cache_ref_iterator_begin(): avoid priming unneeded directories When iterating over references, reference priming is used to make sure that loose references are read into the ref-cache before packed references, to avoid races. It used to be that the prefix passed to reference iterators almost always ended in `/`, for example `refs/heads/`. In that case, the priming code would read all loose references under `find_containing_dir("refs/heads/")`, which is "refs/heads/". That's just what we want. But now that `ref-filter` knows how to pass refname prefixes to `for_each_fullref_in()`, the prefix might come from user input; for example, git for-each-ref refs/heads Since the argument doesn't include a trailing slash, the reference iteration code would prime all of the loose references under `find_containing_dir("refs/heads")`, which is "refs/". Thus we would unnecessarily read tags, remote-tracking references, etc., when the user is only interested in branches. It is a bit awkward to get around this problem. We can't just append a slash to the argument, because we don't know ab initio whether an argument like `refs/tags/release` corresponds to a single tag or to a directory containing tags. Moreover, until now a `prefix_ref_iterator` was used to make the final decision about which references fall within the prefix (the `cache_ref_iterator` only did a rough cut). This is also inefficient, because the `prefix_ref_iterator` can't know, for example, that while you are in a subdirectory that is completely within the prefix, you don't have to do the prefix check. So: * Move the responsibility for doing the prefix check directly to `cache_ref_iterator`. This means that `cache_ref_iterator_begin()` never has to wrap its return value in a `prefix_ref_iterator`. * Teach `cache_ref_iterator_begin()` (and `prime_ref_dir()`) to be stricter about what they iterate over and what directories they prime. * Teach `cache_ref_iterator` to keep track of whether the current `cache_ref_iterator_level` is fully within the prefix. If so, skip the prefix checks entirely. The main benefit of these optimizations is for loose references, since packed references are always read all at once. Note that after this change, `prefix_ref_iterator` is only ever used for its trimming feature and not for its "prefix" feature. But I'm not ripping out the latter yet, because it might be useful for another patch series that I'm working on. Signed-off-by: Michael Haggerty <mhagger@alum.mit.edu> Signed-off-by: Junio C Hamano <gitster@pobox.com>
6 years ago
return empty_ref_iterator_begin();
if (prime_dir)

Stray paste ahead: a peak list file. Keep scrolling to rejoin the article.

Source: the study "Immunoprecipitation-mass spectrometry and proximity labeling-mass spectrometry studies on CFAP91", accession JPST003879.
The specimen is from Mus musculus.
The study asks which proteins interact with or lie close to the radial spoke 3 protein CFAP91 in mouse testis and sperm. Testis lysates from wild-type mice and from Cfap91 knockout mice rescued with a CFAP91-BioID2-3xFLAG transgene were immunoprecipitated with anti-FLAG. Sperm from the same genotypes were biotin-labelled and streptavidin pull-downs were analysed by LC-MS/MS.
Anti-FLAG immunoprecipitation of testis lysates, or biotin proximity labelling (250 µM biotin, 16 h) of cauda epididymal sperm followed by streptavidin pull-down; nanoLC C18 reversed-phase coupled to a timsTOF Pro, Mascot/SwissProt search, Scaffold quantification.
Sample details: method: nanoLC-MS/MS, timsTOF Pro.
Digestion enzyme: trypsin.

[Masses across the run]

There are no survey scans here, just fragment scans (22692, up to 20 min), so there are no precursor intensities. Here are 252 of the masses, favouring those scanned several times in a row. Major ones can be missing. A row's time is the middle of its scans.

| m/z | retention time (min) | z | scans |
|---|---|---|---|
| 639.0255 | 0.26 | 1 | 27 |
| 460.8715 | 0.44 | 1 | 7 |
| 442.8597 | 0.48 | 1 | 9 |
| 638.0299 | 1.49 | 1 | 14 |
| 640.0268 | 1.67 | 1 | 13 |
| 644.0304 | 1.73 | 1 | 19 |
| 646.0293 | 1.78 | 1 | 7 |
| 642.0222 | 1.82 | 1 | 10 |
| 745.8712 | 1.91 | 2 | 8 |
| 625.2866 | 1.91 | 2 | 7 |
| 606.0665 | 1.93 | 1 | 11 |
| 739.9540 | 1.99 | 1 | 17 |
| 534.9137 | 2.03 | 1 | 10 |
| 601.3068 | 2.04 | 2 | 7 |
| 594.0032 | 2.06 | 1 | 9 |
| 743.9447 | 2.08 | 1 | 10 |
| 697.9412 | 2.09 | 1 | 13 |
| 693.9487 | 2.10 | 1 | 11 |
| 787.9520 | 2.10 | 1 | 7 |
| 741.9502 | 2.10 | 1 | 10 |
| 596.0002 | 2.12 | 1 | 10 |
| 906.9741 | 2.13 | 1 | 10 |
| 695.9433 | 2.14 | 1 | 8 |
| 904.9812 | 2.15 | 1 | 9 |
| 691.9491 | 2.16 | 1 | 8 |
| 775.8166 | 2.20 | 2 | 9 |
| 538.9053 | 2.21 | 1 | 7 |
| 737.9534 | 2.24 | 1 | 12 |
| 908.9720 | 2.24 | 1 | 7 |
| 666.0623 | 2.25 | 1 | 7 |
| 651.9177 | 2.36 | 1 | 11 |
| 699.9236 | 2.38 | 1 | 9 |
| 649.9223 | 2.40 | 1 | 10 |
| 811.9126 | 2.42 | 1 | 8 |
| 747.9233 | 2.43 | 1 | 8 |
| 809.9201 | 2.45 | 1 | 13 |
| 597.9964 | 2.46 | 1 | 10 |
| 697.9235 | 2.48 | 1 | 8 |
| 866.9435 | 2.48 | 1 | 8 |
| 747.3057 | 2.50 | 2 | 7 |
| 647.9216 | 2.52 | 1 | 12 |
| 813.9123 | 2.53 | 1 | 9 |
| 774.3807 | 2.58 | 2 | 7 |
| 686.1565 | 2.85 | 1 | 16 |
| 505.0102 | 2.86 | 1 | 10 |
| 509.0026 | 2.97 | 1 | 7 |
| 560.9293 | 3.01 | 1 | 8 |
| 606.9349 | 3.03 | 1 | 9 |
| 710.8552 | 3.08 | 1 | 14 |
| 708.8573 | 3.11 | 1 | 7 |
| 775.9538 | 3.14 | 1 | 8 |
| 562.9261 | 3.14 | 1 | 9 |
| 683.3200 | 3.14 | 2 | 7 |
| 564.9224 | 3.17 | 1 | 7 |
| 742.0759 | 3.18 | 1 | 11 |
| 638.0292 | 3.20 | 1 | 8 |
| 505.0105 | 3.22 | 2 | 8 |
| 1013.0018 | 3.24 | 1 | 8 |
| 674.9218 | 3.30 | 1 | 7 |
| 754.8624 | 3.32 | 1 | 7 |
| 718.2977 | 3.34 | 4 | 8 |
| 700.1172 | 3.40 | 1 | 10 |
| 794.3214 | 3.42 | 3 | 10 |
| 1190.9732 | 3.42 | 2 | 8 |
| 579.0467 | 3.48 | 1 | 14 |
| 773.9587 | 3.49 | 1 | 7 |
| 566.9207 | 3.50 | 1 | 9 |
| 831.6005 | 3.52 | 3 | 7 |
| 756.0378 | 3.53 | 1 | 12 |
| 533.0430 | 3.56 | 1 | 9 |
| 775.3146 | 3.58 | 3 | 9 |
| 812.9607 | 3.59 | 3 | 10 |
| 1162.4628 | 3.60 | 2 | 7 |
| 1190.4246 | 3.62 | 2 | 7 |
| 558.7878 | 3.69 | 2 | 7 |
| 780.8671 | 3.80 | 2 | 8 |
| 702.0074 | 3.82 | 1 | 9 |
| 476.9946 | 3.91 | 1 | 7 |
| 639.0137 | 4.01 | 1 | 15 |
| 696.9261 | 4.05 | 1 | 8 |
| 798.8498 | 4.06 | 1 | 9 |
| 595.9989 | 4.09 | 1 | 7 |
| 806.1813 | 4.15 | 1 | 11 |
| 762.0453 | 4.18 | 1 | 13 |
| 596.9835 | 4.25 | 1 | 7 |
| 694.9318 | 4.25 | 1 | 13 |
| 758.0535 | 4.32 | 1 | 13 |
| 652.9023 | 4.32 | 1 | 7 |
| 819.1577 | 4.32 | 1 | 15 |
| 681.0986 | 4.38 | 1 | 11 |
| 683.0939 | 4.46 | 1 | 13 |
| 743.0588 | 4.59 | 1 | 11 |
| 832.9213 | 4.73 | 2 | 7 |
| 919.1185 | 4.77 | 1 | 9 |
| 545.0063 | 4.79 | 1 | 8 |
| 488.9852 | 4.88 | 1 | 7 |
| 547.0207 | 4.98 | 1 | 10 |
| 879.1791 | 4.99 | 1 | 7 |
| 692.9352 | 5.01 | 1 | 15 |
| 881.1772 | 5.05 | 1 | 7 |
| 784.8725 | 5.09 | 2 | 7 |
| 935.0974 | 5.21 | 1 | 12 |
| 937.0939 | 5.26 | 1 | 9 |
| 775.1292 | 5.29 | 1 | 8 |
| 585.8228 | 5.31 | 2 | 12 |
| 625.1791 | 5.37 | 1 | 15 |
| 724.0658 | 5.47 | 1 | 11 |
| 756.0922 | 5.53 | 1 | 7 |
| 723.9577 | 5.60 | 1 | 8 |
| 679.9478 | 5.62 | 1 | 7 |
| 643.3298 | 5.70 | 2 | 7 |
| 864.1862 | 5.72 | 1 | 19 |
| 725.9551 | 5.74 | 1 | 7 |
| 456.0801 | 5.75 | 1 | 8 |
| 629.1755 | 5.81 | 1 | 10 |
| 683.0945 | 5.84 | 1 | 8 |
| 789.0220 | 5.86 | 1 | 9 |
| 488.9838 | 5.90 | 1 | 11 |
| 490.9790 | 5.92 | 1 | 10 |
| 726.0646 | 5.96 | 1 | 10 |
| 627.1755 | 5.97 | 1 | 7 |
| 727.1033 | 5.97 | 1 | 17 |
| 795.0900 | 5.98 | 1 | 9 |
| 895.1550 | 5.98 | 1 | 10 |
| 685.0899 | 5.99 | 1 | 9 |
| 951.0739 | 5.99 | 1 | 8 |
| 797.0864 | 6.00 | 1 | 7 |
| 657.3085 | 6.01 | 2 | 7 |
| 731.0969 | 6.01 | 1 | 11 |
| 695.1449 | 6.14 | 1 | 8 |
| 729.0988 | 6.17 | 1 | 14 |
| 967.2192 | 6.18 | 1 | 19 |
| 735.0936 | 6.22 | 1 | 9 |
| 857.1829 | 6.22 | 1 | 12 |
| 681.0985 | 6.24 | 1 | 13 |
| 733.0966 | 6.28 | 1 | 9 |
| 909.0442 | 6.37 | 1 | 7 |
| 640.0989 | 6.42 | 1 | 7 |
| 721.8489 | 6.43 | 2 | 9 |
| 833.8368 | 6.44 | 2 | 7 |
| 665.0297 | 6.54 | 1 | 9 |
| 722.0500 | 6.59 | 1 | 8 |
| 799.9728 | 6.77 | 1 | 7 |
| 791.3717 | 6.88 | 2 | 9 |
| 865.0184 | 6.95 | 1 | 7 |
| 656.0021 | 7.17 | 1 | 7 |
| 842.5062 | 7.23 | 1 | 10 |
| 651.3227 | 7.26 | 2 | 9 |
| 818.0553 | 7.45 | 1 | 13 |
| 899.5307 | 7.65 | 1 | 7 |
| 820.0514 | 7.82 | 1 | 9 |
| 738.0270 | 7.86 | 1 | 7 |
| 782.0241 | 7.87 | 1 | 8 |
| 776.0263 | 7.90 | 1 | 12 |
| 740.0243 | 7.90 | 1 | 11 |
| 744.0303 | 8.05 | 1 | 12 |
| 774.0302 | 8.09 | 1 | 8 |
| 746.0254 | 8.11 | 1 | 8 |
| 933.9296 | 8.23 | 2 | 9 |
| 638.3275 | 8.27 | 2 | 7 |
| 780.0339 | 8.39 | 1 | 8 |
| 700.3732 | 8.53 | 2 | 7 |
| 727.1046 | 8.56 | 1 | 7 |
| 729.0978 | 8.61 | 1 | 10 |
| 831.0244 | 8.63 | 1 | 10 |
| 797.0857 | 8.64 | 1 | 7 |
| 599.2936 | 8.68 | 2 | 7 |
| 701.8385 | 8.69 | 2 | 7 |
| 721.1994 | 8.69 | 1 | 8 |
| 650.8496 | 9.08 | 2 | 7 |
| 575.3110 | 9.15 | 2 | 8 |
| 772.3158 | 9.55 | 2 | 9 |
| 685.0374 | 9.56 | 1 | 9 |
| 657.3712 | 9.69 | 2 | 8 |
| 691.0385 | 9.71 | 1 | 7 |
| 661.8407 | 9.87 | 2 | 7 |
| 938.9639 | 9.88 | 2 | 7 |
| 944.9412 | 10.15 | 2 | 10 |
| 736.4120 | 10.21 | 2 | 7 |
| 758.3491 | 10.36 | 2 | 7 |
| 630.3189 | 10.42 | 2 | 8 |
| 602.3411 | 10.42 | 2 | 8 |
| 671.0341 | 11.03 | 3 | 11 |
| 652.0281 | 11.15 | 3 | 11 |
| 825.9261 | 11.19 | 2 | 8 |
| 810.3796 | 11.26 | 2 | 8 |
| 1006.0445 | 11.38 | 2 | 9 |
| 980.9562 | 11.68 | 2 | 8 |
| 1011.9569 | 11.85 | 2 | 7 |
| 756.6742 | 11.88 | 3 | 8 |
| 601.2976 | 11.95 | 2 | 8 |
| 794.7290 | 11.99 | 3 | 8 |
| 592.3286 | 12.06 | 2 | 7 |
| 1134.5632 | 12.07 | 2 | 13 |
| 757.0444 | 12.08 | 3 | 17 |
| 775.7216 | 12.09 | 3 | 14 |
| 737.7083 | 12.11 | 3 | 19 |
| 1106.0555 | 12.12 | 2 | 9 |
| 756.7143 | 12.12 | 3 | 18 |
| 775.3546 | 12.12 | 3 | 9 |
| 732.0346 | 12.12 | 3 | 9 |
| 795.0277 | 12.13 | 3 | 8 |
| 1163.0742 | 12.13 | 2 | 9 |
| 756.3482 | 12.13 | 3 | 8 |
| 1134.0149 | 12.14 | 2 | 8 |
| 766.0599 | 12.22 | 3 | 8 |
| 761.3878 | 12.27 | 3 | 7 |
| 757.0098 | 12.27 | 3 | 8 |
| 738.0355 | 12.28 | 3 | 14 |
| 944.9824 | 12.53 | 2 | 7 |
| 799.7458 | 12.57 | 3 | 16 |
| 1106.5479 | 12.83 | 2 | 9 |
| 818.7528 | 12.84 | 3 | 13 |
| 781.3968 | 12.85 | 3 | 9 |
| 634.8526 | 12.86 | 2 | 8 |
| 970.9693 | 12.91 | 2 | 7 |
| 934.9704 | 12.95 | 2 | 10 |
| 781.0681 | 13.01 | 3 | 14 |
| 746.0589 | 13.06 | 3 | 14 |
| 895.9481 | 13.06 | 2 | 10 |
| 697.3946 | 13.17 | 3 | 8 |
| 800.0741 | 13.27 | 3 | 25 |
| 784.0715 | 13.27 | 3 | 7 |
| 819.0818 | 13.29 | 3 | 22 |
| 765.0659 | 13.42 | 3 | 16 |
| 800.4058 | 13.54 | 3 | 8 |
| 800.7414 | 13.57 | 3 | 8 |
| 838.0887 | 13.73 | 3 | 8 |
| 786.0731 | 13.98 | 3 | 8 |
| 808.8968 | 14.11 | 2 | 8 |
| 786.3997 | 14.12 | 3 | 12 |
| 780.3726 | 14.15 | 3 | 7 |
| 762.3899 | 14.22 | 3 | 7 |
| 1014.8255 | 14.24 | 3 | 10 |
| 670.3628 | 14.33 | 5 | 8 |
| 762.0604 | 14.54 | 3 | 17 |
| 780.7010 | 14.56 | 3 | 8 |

cache_ref_iterator_begin(): avoid priming unneeded directories When iterating over references, reference priming is used to make sure that loose references are read into the ref-cache before packed references, to avoid races. It used to be that the prefix passed to reference iterators almost always ended in `/`, for example `refs/heads/`. In that case, the priming code would read all loose references under `find_containing_dir("refs/heads/")`, which is "refs/heads/". That's just what we want. But now that `ref-filter` knows how to pass refname prefixes to `for_each_fullref_in()`, the prefix might come from user input; for example, git for-each-ref refs/heads Since the argument doesn't include a trailing slash, the reference iteration code would prime all of the loose references under `find_containing_dir("refs/heads")`, which is "refs/". Thus we would unnecessarily read tags, remote-tracking references, etc., when the user is only interested in branches. It is a bit awkward to get around this problem. We can't just append a slash to the argument, because we don't know ab initio whether an argument like `refs/tags/release` corresponds to a single tag or to a directory containing tags. Moreover, until now a `prefix_ref_iterator` was used to make the final decision about which references fall within the prefix (the `cache_ref_iterator` only did a rough cut). This is also inefficient, because the `prefix_ref_iterator` can't know, for example, that while you are in a subdirectory that is completely within the prefix, you don't have to do the prefix check. So: * Move the responsibility for doing the prefix check directly to `cache_ref_iterator`. This means that `cache_ref_iterator_begin()` never has to wrap its return value in a `prefix_ref_iterator`. * Teach `cache_ref_iterator_begin()` (and `prime_ref_dir()`) to be stricter about what they iterate over and what directories they prime. * Teach `cache_ref_iterator` to keep track of whether the current `cache_ref_iterator_level` is fully within the prefix. If so, skip the prefix checks entirely. The main benefit of these optimizations is for loose references, since packed references are always read all at once. Note that after this change, `prefix_ref_iterator` is only ever used for its trimming feature and not for its "prefix" feature. But I'm not ripping out the latter yet, because it might be useful for another patch series that I'm working on. Signed-off-by: Michael Haggerty <mhagger@alum.mit.edu> Signed-off-by: Junio C Hamano <gitster@pobox.com>